Matarese v. LeFevre, 736

CourtUnited States Courts of Appeals. United States Court of Appeals (2nd Circuit)
Citation801 F.2d 98
Docket NumberNo. 736,D,736
PartiesVito MATARESE, Petitioner-Appellant, v. Eugene LeFEVRE, Superintendent, Clinton Correctional Facility, and Robert Abrams, Attorney General, State of New York, Respondents-Appellees. ocket 83-2389.
Decision Date12 September 1986

Michael Young, New York City, for petitioner-appellant.

Robin Bernstein, Asst. Dist. Atty., Brooklyn, (Elizabeth Holtzman, Dist. Atty., Kings County, Barbara D. Underwood, Asst. Dist. Atty., Brooklyn, on the brief), for respondents-appellees.

Before VAN GRAAFEILAND, NEWMAN and KEARSE, Circuit Judges.

KEARSE, Circuit Judge:

Petitioner Vito Matarese, a New York State prisoner convicted of third-degree robbery, appeals from a final judgment of the United States District Court for the Eastern District of New York, Edward R. Neaher, Judge, dismissing his petition for a writ of habeas corpus which contended, inter alia, that the trial judge's main and supplemental jury charge that "a person is presumed to intend the natural consequences of his act, unless the act was done under circumstances or conditions which preclude the existence of such intent," unconstitutionally shifted to Matarese the burden of proof on the issue of intent. See Sandstrom v. Montana, 442 U.S. 510, 99 S.Ct. 2450, 61 L.Ed.2d 39 (1979). Matarese also appeals from an order of the district court dismissing his motion pursuant to Fed.R.Civ.P. 60(b)(6) for relief from the judgment. Respondents Eugene LeFevre, et al. (the "State"), contend that the appeal should be dismissed for lack of appellate jurisdiction and that in any event the appeal lacks merit.

We conclude that we lack jurisdiction to review the judgment dismissing the petition, that we have jurisdiction to review the order denying Matarese's Rule 60(b)(6) motion for relief from the judgment, and that the order denying Rule 60(b)(6) relief should be affirmed.


In June 1978, after a jury trial on charges of, inter alia, first-degree robbery and petit larceny, Matarese was convicted in New York State Supreme Court, Kings County, of third-degree robbery and was sentenced to a prison term of fifteen years to life. Matarese's principal defense was that he had not had larcenous intent.

A. The Evidence and the Trial Arguments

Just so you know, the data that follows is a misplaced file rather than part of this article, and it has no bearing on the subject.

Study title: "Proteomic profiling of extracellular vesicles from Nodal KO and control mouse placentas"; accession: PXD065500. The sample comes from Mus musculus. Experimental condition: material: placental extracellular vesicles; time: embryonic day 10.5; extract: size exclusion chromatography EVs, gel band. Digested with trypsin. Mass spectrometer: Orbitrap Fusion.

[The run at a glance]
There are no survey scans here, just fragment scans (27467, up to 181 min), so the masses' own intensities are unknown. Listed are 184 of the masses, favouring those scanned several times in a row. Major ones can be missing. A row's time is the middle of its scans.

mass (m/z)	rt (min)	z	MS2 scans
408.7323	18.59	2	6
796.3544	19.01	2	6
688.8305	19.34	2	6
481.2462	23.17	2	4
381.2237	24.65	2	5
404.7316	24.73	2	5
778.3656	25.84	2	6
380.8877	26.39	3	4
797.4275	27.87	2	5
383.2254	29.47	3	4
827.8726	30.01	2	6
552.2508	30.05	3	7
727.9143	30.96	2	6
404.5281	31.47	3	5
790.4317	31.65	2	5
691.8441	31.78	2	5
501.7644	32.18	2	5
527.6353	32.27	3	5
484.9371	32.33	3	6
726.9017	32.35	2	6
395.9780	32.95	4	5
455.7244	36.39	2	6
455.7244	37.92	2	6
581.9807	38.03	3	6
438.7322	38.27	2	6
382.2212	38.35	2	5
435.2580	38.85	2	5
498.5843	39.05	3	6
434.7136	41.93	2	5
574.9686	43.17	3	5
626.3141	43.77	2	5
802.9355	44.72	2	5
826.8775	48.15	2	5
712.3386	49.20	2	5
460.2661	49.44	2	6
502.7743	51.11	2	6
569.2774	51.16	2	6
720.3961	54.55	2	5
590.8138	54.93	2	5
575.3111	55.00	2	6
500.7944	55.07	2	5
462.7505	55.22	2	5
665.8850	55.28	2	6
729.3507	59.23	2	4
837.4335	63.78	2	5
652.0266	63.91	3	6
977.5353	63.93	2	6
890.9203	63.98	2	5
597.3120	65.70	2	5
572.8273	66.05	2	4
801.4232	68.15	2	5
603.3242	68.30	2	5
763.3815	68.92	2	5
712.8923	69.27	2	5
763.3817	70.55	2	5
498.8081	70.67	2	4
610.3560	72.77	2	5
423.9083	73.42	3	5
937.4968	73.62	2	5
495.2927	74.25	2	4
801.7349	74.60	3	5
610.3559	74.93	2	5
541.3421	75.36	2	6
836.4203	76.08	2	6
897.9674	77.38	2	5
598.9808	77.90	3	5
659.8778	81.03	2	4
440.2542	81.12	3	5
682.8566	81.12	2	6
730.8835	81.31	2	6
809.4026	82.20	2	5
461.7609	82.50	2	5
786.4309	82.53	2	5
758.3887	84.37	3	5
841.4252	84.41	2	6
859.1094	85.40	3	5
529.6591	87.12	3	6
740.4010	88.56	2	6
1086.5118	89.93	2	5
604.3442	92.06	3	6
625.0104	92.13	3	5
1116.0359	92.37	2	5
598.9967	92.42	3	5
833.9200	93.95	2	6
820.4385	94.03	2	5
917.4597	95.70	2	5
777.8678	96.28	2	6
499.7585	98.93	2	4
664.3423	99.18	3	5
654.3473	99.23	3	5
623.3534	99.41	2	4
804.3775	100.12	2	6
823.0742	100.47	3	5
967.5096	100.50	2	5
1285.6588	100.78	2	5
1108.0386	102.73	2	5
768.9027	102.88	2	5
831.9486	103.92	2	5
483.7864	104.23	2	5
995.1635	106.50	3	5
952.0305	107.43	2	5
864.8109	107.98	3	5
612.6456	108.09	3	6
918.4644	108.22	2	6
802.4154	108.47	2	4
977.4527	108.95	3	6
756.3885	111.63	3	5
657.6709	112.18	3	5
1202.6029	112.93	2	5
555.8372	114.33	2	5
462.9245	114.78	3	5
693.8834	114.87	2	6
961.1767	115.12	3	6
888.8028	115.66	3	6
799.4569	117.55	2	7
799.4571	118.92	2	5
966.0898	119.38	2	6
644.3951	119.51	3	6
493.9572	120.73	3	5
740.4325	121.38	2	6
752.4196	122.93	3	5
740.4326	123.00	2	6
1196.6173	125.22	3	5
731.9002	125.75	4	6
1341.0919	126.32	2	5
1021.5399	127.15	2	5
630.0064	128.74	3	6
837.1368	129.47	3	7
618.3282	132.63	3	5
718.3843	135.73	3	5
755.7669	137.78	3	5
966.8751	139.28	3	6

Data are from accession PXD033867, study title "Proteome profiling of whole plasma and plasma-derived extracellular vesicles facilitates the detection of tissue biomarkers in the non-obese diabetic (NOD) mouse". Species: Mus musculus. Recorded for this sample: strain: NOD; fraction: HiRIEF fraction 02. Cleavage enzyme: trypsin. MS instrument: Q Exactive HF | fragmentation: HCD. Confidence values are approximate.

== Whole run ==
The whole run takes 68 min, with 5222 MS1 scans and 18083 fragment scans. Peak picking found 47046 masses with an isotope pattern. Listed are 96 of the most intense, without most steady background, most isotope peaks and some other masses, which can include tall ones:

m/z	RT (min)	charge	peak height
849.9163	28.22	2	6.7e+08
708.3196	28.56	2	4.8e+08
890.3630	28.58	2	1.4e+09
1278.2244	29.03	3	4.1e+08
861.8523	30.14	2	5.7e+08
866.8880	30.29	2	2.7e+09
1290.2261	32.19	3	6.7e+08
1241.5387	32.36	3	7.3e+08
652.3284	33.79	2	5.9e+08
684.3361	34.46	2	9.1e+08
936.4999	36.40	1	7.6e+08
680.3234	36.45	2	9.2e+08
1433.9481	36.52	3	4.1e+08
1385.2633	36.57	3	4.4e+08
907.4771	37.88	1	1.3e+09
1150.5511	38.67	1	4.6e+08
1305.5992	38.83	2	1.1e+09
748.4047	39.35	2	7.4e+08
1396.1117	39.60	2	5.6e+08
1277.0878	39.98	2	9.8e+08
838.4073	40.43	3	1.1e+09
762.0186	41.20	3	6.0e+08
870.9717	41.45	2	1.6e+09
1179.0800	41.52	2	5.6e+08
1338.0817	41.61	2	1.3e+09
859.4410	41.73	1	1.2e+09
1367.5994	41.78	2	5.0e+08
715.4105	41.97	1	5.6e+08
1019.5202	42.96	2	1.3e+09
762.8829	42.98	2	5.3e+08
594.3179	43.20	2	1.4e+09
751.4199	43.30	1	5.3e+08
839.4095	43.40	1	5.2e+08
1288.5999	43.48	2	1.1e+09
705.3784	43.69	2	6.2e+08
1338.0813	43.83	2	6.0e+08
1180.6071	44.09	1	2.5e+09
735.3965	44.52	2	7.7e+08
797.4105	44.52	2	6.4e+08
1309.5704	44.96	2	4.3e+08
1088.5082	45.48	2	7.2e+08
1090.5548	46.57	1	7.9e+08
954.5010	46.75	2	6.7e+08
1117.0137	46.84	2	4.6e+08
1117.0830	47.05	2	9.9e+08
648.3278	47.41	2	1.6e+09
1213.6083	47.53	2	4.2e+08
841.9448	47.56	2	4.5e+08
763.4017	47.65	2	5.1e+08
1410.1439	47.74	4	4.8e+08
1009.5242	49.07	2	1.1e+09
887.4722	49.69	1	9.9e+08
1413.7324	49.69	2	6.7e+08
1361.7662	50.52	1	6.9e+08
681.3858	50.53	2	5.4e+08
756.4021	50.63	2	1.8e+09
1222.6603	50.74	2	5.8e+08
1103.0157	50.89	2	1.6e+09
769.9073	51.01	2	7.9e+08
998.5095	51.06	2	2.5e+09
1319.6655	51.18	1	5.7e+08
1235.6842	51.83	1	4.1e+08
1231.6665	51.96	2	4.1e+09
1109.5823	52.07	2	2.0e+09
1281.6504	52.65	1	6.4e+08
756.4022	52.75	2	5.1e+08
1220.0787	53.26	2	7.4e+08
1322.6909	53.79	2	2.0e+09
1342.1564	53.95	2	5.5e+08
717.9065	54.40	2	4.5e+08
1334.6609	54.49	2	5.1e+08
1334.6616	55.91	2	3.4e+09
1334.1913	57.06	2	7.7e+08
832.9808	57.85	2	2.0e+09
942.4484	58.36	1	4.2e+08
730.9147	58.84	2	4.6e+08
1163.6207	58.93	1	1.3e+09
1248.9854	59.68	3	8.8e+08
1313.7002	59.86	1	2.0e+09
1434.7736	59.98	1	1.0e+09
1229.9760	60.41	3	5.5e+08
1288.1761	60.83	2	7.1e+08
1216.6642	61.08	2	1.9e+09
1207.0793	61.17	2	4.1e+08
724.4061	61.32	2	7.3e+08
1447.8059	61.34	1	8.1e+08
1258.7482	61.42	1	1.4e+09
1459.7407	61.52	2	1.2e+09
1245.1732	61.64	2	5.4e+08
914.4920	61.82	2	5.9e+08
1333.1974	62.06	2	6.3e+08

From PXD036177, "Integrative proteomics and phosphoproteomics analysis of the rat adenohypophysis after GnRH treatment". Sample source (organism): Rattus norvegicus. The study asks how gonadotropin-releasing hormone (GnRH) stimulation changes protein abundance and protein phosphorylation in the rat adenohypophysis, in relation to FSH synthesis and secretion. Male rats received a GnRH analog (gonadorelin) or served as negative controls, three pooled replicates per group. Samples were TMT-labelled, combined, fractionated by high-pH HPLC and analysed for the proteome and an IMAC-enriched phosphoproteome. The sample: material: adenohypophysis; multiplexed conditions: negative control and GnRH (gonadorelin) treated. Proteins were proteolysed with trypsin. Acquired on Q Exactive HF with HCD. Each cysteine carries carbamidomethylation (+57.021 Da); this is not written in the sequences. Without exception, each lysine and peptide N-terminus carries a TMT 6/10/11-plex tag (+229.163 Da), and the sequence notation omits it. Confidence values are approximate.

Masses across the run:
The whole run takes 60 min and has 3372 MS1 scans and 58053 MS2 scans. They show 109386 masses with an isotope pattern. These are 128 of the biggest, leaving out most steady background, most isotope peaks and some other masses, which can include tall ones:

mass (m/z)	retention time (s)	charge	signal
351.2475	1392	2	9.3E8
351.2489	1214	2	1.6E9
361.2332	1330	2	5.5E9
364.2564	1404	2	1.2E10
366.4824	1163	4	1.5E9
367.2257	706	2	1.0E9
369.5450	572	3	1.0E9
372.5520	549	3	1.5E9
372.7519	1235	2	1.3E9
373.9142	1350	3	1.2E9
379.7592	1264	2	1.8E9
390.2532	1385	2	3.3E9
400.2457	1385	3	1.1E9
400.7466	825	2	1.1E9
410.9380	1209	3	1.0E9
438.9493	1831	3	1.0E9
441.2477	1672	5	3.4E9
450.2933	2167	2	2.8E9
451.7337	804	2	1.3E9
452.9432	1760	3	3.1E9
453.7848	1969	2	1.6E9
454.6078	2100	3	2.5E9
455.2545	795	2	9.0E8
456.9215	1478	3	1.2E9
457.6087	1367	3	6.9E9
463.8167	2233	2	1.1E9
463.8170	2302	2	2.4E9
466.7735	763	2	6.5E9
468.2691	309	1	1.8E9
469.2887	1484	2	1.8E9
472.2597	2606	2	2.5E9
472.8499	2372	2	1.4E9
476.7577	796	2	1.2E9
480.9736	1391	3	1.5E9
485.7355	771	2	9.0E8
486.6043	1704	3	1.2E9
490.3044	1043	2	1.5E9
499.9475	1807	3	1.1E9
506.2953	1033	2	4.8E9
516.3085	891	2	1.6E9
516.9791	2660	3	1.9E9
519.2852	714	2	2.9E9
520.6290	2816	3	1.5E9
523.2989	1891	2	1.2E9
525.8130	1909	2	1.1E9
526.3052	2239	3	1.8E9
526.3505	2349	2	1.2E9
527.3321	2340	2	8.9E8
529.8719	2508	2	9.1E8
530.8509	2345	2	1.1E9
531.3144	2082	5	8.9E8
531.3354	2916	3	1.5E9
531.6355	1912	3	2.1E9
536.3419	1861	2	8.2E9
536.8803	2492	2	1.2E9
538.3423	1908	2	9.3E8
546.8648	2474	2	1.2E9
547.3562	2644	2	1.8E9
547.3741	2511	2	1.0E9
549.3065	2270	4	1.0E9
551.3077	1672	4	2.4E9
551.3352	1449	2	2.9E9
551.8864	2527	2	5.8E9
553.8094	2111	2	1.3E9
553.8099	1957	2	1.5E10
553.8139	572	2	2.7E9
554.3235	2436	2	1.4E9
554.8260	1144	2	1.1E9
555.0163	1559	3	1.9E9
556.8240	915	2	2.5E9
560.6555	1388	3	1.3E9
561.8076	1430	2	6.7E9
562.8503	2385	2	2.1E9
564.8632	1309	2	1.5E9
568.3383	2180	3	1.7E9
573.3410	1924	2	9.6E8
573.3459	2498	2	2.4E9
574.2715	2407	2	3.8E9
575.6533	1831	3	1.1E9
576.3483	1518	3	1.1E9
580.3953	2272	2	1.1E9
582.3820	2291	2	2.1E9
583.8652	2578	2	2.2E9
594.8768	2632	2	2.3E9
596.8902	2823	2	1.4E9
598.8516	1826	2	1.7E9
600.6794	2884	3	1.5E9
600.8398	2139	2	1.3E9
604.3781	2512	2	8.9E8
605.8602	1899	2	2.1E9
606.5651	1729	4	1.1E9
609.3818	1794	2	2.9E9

At the trial, the State presented evidence that, on the afternoon of October 12, 1976, after consuming five rum-and-coke drinks in a period of fifteen or twenty minutes in a bar in Brooklyn, New York, Matarese became involved in an argument with one of the other patrons, Clifford Ely, who either fell or was knocked to the floor by Matarese. When Louis Schobel, a friend of Ely, approached, Matarese ordered him to go into the bathroom. When Schobel tried to hit Matarese, Matarese lifted his coat, exposing what appeared to be a gun, and ordered Schobel, another patron, and the bartender into the bathroom. Ely remained on the floor. As the others were walking towards the bathroom, an off-duty police officer entered the bar. Matarese grabbed his arm and told him to go into the bathroom. A third patron was already in the bathroom. Matarese told them all not to come out or they would be shot. He

then took $140 from the bar's cash register and left

In defense, Matarese's attorney argued that, for two reasons, the evidence was insufficient to establish that Matarese had had the intent to commit a robbery. First, emphasizing that Matarese had never announced a robbery or attempted to take anything from any of the individuals in the bar, counsel suggested that Matarese had ordered the patrons and the bartender into the bathroom to protect himself after Schobel had threatened to hit him, and that Matarese had taken the money merely as an afterthought. Second, counsel argued that Matarese had not been sober enough to be capable of forming the requisite intent to commit a robbery. He stressed that Matarese had consumed five rum-and-cokes in a period of fifteen minutes, had argued with another patron, and on his way out, had stumbled, dropped a bottle of scotch and some coins, and been unable to pick them up.

B. The Trial Court's Instructions

Prior to the jury's deliberations, the trial court instructed the jury on first-degree robbery, third-degree robbery as a lesser included offense of first-degree robbery, and petit larceny. Under New York law, all of these offenses required proof of larcenous intent. The court informed the jury that "a person steals property and commits larceny when with the intent to deprive another of property he wrongfully takes such property from an owner thereof," and that "a person acts with intent to deprive another of property when his conscious aim or objective is to deprive another of property." The court further instructed the jury as follows on the element of intent: